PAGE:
Color Theory and Color Palettes
Everything you need to know about color theory—from mastering the fundamentals of color variants right through to choosing the right color palette for your user interface.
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- Primary colors are colors you can’t create by combining two or more other colors. The primary colors are red, blue, and yellow.
- Secondary colors are orange, purple, and green—in other words, colors that can be created by combining any two of the three primary colors.
- Tertiary colors are created by mixing a primary color with a secondary color. The tertiary colors are magenta, vermillion, violet, teal, amber, and chartreuse.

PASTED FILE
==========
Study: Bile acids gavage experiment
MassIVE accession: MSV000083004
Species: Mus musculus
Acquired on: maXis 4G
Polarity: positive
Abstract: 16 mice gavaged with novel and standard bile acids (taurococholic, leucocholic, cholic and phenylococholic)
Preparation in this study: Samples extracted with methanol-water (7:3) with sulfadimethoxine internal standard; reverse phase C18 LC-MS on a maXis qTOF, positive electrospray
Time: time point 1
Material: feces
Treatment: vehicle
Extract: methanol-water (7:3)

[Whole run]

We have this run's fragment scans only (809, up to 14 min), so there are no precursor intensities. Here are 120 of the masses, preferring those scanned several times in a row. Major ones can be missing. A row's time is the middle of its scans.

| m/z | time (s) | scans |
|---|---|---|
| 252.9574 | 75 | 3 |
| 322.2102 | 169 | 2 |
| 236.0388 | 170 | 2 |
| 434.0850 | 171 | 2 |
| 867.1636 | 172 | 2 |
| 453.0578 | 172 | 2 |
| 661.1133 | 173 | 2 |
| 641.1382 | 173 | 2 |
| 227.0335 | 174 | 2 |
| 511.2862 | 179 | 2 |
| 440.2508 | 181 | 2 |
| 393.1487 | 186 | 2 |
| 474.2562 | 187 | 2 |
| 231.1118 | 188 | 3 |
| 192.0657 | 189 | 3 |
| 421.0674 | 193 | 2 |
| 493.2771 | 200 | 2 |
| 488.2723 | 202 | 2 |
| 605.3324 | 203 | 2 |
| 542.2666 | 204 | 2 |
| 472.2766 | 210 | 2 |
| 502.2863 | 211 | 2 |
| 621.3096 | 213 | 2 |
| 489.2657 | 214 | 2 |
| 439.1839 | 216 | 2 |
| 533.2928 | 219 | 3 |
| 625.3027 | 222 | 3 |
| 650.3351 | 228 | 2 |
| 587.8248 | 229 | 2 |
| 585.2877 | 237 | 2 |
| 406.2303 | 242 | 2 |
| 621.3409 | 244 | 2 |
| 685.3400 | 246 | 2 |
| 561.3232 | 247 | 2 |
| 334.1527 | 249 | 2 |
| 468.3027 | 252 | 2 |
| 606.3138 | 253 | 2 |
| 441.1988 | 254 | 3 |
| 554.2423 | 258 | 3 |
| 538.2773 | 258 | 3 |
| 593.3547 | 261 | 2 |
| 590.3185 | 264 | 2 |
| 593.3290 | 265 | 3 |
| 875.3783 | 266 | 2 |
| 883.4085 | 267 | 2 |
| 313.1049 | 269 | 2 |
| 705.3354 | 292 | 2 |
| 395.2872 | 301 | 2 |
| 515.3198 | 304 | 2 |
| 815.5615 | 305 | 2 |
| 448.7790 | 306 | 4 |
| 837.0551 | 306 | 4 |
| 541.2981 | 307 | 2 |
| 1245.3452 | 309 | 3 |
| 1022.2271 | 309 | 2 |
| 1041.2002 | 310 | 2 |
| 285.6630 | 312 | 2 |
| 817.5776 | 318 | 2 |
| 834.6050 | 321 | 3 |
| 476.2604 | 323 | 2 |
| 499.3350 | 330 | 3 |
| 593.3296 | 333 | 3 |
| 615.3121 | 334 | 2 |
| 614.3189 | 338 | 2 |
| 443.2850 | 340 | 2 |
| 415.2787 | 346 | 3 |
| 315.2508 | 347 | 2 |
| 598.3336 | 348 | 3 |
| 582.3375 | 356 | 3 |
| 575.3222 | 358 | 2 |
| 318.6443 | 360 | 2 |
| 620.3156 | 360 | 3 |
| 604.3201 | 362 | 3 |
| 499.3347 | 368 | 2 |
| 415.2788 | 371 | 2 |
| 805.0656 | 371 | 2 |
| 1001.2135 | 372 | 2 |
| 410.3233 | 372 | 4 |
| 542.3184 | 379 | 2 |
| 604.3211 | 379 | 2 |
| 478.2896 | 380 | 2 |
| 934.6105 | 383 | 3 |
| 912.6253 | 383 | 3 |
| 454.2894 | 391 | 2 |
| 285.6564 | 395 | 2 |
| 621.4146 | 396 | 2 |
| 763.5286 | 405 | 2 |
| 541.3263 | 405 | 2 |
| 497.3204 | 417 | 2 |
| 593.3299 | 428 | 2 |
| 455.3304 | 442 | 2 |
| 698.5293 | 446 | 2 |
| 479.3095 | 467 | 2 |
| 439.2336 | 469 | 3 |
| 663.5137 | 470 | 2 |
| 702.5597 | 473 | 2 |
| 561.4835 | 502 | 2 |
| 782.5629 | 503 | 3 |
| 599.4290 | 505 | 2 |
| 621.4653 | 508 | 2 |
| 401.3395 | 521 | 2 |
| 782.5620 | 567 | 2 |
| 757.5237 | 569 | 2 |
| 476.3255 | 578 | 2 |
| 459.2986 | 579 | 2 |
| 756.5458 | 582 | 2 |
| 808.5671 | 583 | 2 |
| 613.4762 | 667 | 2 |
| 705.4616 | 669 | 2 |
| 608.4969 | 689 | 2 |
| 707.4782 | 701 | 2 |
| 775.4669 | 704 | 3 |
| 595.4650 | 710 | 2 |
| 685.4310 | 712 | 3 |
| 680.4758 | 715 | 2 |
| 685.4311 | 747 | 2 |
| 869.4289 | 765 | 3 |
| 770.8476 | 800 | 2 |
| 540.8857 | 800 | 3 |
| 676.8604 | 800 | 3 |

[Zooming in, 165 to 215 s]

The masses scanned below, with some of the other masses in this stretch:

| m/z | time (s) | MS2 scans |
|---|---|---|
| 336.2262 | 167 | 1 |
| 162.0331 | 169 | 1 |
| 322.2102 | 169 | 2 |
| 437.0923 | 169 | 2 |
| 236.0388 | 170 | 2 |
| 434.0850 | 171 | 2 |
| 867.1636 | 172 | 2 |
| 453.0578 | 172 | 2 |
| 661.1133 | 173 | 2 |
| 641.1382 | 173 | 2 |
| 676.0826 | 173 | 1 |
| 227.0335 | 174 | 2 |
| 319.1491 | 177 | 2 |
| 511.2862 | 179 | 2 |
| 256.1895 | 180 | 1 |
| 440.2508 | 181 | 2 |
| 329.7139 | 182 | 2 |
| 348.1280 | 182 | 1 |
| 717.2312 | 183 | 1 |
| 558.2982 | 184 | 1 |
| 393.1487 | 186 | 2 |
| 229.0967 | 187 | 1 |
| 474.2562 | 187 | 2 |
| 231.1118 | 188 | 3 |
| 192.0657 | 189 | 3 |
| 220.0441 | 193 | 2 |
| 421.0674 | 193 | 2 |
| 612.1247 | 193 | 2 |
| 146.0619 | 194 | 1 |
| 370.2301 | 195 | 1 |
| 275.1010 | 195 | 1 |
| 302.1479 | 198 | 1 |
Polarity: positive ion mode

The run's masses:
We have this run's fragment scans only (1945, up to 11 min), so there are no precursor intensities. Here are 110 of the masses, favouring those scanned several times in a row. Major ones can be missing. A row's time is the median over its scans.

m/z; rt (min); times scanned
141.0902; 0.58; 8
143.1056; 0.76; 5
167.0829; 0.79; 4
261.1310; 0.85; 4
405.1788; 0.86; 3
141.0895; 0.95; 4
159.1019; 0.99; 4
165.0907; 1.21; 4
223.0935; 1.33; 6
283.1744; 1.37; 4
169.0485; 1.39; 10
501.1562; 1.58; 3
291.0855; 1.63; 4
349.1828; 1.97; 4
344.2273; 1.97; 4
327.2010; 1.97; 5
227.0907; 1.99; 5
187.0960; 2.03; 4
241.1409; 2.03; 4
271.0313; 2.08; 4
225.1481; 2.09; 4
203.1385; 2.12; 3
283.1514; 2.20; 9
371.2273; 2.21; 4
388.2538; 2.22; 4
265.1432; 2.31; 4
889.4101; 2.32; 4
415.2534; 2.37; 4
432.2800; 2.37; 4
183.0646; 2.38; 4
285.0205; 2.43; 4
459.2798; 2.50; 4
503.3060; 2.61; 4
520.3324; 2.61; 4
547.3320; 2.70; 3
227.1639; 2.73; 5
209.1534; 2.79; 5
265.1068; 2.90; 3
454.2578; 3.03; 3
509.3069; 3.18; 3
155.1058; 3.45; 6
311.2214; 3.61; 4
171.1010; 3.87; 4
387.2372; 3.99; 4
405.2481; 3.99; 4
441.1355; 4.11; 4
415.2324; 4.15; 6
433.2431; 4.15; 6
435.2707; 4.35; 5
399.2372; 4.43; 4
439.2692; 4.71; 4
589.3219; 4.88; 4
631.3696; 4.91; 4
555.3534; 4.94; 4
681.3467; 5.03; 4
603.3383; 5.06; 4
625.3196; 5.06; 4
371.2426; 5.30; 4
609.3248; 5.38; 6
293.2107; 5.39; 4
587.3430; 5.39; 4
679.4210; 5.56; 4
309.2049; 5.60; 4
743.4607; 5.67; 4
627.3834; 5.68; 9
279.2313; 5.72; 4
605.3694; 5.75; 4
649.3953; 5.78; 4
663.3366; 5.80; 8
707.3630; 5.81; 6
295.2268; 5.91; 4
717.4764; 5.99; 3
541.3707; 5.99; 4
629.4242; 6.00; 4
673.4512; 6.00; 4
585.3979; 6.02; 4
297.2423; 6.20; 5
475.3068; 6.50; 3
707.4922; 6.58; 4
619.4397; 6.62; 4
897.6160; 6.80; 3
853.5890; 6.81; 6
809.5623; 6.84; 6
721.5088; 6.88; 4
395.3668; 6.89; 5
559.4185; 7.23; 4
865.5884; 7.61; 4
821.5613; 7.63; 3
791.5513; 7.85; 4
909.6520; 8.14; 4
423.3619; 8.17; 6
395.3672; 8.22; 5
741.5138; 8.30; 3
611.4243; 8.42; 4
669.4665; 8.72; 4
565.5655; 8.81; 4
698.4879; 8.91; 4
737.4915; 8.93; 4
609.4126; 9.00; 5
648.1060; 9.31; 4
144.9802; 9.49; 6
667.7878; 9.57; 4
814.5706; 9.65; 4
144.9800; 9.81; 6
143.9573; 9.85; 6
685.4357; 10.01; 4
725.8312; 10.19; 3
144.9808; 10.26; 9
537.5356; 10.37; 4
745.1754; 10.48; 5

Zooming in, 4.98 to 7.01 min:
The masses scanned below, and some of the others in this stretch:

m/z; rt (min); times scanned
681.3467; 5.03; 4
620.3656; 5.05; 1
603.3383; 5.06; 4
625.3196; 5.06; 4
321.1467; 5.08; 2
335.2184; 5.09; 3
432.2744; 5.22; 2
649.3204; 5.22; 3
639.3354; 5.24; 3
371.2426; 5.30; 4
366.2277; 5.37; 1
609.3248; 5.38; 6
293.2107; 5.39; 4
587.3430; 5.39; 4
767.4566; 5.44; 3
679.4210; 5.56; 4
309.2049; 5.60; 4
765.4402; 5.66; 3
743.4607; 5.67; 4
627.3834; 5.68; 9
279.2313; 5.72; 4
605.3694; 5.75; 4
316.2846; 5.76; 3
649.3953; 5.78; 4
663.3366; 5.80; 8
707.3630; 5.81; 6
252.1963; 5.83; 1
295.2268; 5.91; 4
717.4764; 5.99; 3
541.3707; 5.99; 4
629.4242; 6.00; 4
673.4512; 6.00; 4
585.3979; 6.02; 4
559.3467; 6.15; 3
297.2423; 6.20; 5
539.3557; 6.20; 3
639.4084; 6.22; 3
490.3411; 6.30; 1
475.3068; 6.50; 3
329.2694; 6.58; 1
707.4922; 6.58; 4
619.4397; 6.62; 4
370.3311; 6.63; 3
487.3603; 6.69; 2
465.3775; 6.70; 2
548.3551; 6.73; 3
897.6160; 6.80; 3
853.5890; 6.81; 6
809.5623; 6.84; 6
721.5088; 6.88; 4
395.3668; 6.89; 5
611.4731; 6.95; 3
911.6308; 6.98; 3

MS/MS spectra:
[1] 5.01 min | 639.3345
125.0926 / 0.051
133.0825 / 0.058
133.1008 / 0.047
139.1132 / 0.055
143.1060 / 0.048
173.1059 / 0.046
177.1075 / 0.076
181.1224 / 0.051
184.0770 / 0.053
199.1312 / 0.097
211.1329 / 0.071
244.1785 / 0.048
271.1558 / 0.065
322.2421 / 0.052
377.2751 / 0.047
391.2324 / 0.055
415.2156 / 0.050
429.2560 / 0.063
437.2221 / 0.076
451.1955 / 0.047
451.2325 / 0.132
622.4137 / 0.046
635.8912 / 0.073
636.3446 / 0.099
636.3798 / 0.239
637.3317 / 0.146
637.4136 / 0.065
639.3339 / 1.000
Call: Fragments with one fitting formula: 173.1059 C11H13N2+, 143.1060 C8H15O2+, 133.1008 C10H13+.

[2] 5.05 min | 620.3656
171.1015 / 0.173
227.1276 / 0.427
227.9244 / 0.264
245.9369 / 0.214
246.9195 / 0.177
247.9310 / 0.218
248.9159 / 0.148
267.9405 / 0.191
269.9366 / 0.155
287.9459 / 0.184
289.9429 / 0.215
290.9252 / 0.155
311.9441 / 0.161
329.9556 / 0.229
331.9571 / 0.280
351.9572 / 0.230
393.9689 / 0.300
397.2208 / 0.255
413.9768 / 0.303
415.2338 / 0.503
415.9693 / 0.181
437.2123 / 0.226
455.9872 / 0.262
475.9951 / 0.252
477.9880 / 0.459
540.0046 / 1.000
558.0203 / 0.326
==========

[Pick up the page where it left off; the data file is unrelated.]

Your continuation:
The additive color model (RGB)
RGB stands for red, green, and blue, and is based on the additive color model of light waves that dictates that the more color you add, the closer the color gets to white. The RGB color model forms the basis of all electronic screens, and as a result, is the model used most often by UI designers.
The subtractive color model (CMYK)
On the other hand, CMYK is known as the subtractive color model, which obtains colors by the subtraction of light. CMYK stands for cyan, magenta, yellow, and black, and it is mostly used in physical printing.